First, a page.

Bonafide Farm

The elusive Hopslam

March 30th, 2012 § 4


Snagged the last sixer of Hopslam at Rio Hill Wine this week, out of the only two cases they received, and it wasn’t even marked up to some of the prices I’ve seen reported (hello…$60/six pack on ebay!?) Any web search will lead you to a raging debate about whether this beer, made by Bell’s in Michigan, is overrated and price-inflated, but I vote with my palate. To me, Hopslam is pure perfume, one of the best smells in the world. It tastes like a buzzing hot August afternoon inside a wild meadow beehive. And at 10% ABV, it very quickly gets one in the mood to party with the queen.

Happy Friday. I hope you are enjoying something wonderful tonight.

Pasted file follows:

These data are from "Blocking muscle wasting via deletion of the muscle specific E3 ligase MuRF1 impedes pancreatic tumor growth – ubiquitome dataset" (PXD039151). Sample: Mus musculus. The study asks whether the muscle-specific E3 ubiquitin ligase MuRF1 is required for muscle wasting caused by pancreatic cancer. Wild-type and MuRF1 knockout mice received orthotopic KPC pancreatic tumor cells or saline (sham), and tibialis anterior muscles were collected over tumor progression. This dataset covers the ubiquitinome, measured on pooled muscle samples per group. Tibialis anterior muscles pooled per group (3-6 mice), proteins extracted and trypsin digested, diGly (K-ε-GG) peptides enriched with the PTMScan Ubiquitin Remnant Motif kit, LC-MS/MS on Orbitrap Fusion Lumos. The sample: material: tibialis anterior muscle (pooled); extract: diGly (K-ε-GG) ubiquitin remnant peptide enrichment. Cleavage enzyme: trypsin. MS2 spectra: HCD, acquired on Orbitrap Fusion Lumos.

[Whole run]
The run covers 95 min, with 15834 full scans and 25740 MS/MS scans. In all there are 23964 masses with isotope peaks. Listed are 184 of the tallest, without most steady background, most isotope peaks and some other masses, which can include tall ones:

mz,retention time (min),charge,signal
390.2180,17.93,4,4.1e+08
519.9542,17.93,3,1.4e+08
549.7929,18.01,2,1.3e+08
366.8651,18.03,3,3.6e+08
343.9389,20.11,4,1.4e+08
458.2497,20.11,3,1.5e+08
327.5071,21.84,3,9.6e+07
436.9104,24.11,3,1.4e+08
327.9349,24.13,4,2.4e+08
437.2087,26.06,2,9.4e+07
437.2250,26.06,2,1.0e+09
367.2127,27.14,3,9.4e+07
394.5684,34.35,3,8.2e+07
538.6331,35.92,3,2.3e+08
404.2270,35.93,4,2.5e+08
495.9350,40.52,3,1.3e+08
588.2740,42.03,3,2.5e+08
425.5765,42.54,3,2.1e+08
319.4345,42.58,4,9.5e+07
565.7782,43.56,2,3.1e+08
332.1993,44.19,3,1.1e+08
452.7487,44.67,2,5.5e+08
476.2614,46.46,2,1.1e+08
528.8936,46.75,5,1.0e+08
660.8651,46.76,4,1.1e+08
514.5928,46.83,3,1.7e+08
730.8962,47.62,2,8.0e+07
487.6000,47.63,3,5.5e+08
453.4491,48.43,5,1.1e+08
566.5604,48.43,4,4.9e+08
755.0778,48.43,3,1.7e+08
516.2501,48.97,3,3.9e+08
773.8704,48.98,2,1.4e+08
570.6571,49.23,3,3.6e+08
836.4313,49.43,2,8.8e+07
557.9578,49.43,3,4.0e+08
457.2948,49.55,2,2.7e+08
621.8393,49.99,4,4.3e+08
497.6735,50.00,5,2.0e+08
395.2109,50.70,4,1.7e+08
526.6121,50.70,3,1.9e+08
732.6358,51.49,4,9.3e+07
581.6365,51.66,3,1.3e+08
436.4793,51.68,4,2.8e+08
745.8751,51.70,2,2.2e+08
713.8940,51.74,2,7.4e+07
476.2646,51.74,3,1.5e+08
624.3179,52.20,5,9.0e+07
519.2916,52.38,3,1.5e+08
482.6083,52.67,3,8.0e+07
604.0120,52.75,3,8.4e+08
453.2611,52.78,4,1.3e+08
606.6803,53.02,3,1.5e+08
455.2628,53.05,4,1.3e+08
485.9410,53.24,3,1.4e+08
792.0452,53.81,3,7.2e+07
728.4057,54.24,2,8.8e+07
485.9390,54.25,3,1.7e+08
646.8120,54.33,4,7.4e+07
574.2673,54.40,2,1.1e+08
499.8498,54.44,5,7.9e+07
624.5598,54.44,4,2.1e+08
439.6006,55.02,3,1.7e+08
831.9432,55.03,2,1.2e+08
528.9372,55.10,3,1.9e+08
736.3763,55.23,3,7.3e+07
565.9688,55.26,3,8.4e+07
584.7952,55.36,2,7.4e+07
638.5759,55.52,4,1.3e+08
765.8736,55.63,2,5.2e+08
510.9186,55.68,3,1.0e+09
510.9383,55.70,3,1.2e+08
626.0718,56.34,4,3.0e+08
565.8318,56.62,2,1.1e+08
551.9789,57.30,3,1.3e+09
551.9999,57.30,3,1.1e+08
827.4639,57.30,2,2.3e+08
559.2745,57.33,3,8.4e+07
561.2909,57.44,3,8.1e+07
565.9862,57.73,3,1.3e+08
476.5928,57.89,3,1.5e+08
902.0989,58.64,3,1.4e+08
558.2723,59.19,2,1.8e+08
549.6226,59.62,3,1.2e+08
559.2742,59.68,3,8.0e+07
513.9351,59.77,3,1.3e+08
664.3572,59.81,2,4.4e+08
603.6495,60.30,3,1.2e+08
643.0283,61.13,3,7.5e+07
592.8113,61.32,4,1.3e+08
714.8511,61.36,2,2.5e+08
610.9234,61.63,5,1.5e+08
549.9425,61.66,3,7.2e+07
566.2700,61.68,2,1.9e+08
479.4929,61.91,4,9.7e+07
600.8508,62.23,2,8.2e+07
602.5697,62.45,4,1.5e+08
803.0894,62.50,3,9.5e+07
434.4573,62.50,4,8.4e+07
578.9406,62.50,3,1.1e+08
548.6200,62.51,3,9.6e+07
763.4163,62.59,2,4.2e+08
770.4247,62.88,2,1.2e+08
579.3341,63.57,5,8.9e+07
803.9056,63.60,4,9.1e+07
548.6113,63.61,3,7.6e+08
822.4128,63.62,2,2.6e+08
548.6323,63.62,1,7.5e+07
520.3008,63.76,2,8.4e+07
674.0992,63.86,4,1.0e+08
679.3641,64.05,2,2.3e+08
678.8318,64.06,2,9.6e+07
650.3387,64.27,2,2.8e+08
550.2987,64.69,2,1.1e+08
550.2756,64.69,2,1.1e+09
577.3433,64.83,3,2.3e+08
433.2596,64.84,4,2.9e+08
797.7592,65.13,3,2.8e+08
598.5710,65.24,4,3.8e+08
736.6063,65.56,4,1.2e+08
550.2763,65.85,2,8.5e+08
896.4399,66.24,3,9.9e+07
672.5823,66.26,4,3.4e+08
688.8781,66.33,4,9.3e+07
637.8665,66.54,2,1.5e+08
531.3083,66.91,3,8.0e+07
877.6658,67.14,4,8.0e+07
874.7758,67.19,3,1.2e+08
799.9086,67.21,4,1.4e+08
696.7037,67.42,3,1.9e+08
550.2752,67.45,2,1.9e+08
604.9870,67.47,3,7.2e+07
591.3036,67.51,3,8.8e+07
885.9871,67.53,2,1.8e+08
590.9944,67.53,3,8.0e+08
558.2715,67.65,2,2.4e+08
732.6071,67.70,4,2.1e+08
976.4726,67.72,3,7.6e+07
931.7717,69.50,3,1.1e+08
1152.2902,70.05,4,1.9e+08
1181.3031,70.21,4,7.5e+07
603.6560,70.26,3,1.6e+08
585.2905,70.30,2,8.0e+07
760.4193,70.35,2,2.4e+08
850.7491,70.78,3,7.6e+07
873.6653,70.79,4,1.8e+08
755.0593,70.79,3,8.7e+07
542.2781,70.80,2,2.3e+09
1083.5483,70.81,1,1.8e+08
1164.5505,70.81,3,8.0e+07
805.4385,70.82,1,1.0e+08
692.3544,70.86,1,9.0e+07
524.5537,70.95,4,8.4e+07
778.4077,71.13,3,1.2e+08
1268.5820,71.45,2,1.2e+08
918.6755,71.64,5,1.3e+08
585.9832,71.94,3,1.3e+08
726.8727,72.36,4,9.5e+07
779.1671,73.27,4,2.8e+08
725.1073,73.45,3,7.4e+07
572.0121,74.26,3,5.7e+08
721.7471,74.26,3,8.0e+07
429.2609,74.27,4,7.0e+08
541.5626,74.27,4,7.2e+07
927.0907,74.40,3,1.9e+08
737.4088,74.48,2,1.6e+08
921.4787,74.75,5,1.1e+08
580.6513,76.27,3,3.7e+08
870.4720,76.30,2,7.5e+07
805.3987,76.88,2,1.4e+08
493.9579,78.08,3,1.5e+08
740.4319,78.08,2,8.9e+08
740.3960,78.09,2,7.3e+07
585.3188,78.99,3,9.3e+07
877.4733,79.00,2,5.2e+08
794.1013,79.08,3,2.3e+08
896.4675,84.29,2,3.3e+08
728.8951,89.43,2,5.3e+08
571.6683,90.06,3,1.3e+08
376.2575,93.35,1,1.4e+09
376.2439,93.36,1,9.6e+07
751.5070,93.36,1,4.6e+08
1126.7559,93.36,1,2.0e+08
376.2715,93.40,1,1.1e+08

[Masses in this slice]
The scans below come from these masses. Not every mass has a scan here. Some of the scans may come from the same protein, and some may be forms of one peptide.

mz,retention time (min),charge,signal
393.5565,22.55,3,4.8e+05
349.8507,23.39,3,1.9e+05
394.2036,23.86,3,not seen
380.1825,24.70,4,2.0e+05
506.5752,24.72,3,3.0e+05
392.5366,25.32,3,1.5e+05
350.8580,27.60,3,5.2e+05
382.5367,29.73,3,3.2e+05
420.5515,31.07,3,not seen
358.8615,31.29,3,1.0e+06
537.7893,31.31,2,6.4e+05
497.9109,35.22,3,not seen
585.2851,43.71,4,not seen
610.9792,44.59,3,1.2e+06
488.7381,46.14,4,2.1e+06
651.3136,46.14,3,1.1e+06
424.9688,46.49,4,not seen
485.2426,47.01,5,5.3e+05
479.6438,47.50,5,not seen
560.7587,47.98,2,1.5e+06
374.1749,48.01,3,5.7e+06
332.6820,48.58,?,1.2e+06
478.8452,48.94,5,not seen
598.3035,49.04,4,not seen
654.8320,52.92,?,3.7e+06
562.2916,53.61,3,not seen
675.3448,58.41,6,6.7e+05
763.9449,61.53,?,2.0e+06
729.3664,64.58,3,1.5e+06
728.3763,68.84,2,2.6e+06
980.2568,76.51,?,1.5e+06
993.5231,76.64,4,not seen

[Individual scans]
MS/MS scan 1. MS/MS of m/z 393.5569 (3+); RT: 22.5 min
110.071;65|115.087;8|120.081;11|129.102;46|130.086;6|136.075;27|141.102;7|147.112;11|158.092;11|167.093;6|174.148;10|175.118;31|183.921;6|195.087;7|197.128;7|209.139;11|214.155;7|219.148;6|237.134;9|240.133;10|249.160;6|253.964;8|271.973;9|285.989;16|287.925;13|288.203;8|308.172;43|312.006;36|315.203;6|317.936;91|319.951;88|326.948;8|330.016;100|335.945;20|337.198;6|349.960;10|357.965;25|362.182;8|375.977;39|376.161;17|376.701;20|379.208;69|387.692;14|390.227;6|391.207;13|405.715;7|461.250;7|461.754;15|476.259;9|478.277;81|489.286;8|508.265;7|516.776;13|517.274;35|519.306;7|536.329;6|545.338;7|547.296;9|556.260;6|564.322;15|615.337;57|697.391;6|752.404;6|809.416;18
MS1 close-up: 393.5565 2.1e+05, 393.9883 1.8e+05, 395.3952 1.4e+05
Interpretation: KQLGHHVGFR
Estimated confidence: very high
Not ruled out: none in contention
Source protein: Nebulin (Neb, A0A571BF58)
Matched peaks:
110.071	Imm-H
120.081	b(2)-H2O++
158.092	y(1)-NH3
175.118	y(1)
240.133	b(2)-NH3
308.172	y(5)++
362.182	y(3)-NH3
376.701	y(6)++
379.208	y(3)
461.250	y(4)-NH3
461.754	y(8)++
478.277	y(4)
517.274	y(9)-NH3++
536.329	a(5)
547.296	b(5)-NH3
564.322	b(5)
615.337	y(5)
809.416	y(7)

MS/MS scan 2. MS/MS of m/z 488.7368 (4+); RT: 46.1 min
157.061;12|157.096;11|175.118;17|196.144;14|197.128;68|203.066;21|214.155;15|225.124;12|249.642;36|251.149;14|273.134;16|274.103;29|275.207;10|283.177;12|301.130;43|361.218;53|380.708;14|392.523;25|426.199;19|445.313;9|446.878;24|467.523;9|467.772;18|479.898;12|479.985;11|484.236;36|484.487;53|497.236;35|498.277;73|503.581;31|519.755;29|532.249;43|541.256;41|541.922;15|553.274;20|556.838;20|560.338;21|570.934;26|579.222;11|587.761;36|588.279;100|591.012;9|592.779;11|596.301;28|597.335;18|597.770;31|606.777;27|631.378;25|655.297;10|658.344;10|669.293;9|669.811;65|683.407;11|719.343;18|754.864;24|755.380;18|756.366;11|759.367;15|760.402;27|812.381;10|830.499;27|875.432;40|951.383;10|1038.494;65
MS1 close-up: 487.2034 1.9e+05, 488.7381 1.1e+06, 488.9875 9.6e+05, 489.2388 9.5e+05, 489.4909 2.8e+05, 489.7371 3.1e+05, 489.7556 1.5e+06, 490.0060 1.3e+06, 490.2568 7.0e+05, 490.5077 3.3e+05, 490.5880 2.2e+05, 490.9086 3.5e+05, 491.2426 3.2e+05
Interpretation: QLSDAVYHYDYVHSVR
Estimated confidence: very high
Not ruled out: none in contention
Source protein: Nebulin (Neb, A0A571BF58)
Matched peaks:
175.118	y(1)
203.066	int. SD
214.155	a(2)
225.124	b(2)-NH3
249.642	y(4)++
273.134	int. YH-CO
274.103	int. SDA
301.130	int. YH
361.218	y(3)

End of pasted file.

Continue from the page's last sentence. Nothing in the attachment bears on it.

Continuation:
Anniversary, or an excuse for puppy photos

March 20th, 2012 § 2

A year ago today I met Tuck.


He rode all the way from Ohio to Virginia on my lap.


Picking an eight-week old puppy out of a litter from a breeder I’d never met could be considered a gamble, and I never expected to get so lucky but I really think I did with Tuck. He’s been a forgiving, patient teacher for this first-time puppy raiser. Now that we are through the first year of training (for him and me!) and constant vigilance while establishing the rules and boundaries, I enjoy him more each day. I am also looking forward to seeing where he goes from here.


Now that he weighs about 60 pounds he doesn’t fit on my lap as well, but we still stick pretty close. He’s kept the same thoughtful and serious expression he had as a puppy, but he also smiles a lot too—especially when we’re on adventures.

Tuck at Sugar HollowWeb